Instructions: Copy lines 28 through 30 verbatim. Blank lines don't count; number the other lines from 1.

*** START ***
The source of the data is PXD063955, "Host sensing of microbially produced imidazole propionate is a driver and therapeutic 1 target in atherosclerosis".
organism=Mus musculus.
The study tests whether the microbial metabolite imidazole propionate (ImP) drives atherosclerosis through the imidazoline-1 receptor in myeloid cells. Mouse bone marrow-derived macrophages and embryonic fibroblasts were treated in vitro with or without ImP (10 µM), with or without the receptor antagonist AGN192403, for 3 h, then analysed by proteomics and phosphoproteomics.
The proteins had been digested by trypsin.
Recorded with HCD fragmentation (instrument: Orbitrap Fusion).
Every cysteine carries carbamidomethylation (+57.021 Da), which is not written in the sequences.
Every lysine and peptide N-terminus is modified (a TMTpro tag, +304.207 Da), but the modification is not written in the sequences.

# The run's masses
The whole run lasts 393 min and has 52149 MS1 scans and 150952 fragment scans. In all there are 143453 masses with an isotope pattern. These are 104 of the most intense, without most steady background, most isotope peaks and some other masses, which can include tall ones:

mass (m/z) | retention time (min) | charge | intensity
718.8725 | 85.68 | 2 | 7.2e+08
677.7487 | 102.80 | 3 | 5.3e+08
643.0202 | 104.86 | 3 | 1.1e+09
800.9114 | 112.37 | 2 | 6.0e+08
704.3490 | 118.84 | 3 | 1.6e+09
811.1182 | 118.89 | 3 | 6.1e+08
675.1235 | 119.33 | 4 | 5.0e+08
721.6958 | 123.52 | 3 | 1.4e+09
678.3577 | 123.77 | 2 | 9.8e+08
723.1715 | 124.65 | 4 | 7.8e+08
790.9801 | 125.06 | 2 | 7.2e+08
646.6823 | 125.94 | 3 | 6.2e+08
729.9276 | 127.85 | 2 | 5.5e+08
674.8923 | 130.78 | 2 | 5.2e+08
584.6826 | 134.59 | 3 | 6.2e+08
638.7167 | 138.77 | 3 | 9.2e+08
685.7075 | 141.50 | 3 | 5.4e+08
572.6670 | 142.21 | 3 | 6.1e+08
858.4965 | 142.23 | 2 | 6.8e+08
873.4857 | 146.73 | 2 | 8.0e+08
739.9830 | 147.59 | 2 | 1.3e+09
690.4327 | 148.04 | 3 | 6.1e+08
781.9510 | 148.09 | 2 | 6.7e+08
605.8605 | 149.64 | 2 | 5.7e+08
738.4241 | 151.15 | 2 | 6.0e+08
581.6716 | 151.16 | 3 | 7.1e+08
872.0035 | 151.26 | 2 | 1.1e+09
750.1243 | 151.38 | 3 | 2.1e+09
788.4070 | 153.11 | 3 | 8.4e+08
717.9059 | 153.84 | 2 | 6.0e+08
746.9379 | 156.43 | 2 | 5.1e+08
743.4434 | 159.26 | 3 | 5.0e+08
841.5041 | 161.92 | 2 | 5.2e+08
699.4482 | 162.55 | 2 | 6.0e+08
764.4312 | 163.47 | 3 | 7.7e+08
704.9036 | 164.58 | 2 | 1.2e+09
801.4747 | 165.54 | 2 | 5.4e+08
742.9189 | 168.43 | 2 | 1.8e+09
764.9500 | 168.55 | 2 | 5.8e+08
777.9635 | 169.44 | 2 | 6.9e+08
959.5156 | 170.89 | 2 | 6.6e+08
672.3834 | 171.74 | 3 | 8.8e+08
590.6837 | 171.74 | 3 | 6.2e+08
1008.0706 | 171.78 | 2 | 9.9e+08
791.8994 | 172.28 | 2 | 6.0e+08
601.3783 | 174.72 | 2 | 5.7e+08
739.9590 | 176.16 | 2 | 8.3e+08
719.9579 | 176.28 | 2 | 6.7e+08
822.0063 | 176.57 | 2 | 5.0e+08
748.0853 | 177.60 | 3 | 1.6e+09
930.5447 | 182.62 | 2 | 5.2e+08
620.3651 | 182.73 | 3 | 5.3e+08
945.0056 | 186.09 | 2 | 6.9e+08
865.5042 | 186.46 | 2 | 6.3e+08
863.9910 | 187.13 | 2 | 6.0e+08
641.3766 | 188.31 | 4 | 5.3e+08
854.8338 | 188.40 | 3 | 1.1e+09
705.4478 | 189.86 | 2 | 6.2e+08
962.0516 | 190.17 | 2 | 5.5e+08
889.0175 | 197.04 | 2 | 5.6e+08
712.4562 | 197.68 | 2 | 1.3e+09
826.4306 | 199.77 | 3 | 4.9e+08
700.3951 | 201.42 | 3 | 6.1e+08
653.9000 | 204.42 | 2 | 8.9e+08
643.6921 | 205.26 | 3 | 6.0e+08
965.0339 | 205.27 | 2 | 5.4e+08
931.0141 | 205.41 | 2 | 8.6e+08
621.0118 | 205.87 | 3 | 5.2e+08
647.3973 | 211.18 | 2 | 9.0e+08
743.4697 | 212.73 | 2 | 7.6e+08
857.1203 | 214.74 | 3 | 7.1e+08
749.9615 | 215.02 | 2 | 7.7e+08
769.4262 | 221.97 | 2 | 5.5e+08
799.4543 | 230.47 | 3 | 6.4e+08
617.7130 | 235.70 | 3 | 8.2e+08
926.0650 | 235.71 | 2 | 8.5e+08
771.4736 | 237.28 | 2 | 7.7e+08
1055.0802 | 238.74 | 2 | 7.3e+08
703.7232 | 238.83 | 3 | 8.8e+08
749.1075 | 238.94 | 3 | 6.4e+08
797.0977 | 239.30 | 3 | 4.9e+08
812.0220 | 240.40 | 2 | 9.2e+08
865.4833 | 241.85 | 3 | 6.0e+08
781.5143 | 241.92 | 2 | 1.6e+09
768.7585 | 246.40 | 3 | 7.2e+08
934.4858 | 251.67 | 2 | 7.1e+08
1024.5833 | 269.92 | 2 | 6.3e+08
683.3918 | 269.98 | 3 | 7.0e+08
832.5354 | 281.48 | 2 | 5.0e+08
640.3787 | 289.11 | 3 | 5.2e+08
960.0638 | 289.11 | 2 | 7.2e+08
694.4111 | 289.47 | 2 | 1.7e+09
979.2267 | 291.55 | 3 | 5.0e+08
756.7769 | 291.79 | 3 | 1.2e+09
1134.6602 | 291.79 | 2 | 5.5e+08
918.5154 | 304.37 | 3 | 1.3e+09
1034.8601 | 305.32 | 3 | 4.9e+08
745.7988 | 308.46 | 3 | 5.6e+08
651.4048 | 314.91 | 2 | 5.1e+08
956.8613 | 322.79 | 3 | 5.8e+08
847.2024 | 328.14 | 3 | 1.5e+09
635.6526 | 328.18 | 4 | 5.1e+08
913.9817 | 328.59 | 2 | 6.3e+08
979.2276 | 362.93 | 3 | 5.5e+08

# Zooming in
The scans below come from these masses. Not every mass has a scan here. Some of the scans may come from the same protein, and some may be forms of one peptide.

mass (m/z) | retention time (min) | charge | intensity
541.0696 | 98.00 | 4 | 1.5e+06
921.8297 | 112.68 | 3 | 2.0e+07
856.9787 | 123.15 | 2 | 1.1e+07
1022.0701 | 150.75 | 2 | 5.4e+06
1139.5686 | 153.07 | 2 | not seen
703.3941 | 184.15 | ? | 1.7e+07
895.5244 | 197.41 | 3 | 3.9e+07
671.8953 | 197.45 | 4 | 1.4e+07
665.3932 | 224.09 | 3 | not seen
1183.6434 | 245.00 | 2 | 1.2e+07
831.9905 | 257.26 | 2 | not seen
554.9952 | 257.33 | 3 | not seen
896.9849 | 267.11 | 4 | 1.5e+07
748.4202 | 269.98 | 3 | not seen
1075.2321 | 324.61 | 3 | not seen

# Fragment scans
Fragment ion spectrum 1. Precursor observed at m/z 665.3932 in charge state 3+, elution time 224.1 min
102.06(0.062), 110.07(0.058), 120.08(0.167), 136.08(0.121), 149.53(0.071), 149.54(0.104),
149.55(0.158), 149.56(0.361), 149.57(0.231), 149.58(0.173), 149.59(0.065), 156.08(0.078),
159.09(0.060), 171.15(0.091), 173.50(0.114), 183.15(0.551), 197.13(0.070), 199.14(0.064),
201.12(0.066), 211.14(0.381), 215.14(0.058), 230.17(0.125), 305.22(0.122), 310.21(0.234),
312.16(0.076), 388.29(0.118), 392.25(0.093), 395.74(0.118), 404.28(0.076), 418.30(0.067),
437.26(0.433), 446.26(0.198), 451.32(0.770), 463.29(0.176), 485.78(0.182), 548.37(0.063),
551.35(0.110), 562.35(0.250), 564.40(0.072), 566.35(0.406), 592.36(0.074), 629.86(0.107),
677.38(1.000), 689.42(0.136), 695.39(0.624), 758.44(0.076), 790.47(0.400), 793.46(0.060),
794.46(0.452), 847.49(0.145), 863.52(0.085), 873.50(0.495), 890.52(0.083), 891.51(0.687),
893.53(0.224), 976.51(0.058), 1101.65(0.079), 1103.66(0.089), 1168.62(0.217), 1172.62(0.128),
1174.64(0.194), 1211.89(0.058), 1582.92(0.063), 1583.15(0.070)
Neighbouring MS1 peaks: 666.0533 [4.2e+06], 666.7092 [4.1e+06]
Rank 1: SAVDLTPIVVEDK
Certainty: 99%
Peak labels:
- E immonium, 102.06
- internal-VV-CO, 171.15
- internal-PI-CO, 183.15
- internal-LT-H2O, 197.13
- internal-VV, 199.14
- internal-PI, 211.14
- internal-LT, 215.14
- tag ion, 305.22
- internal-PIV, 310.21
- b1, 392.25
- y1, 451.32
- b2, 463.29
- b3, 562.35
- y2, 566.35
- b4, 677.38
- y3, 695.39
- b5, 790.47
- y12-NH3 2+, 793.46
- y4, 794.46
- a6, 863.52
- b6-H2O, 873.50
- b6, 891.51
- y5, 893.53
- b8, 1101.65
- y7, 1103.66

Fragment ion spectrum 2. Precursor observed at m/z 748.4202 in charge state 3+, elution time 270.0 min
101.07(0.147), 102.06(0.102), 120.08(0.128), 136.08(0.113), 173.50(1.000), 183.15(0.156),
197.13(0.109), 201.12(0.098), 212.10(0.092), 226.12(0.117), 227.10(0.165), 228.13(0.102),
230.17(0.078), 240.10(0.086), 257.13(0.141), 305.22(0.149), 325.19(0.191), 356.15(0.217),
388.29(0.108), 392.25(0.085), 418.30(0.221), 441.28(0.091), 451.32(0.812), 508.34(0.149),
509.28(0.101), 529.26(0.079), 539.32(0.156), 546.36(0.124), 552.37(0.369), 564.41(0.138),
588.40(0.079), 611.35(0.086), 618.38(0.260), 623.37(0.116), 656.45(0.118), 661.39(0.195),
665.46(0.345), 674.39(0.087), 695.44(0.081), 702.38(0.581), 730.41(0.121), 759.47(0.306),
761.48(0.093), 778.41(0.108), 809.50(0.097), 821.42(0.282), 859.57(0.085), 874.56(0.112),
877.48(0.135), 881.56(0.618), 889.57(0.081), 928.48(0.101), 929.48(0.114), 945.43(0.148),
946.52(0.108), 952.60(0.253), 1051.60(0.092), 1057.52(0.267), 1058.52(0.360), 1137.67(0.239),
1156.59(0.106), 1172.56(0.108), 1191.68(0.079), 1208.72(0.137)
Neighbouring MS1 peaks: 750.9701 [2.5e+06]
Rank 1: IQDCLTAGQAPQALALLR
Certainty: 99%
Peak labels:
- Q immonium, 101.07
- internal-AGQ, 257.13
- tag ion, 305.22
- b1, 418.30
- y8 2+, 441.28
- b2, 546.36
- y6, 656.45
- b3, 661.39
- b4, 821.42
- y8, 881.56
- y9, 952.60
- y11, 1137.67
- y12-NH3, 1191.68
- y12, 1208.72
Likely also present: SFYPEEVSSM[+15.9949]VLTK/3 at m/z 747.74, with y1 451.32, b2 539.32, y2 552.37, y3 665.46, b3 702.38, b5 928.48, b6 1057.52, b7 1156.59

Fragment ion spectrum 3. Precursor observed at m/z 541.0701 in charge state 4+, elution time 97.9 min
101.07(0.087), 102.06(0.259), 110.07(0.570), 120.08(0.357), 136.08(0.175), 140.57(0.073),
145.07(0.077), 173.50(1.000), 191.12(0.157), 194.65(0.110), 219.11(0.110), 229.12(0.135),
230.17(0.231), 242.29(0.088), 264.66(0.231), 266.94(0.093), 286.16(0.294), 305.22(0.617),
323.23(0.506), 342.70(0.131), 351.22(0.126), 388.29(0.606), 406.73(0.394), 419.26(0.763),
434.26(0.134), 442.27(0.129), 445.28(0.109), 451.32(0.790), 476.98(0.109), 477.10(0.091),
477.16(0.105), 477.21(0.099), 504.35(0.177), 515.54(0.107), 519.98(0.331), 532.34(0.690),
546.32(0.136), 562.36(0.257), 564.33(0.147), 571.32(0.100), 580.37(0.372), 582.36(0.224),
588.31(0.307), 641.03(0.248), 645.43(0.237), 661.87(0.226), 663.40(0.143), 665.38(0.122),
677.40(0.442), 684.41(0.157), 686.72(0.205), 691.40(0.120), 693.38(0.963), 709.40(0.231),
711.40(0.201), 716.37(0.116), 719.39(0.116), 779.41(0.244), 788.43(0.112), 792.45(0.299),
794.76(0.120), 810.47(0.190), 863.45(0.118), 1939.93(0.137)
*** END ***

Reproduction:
572.6670 | 142.21 | 3 | 6.1e+08
858.4965 | 142.23 | 2 | 6.8e+08
873.4857 | 146.73 | 2 | 8.0e+08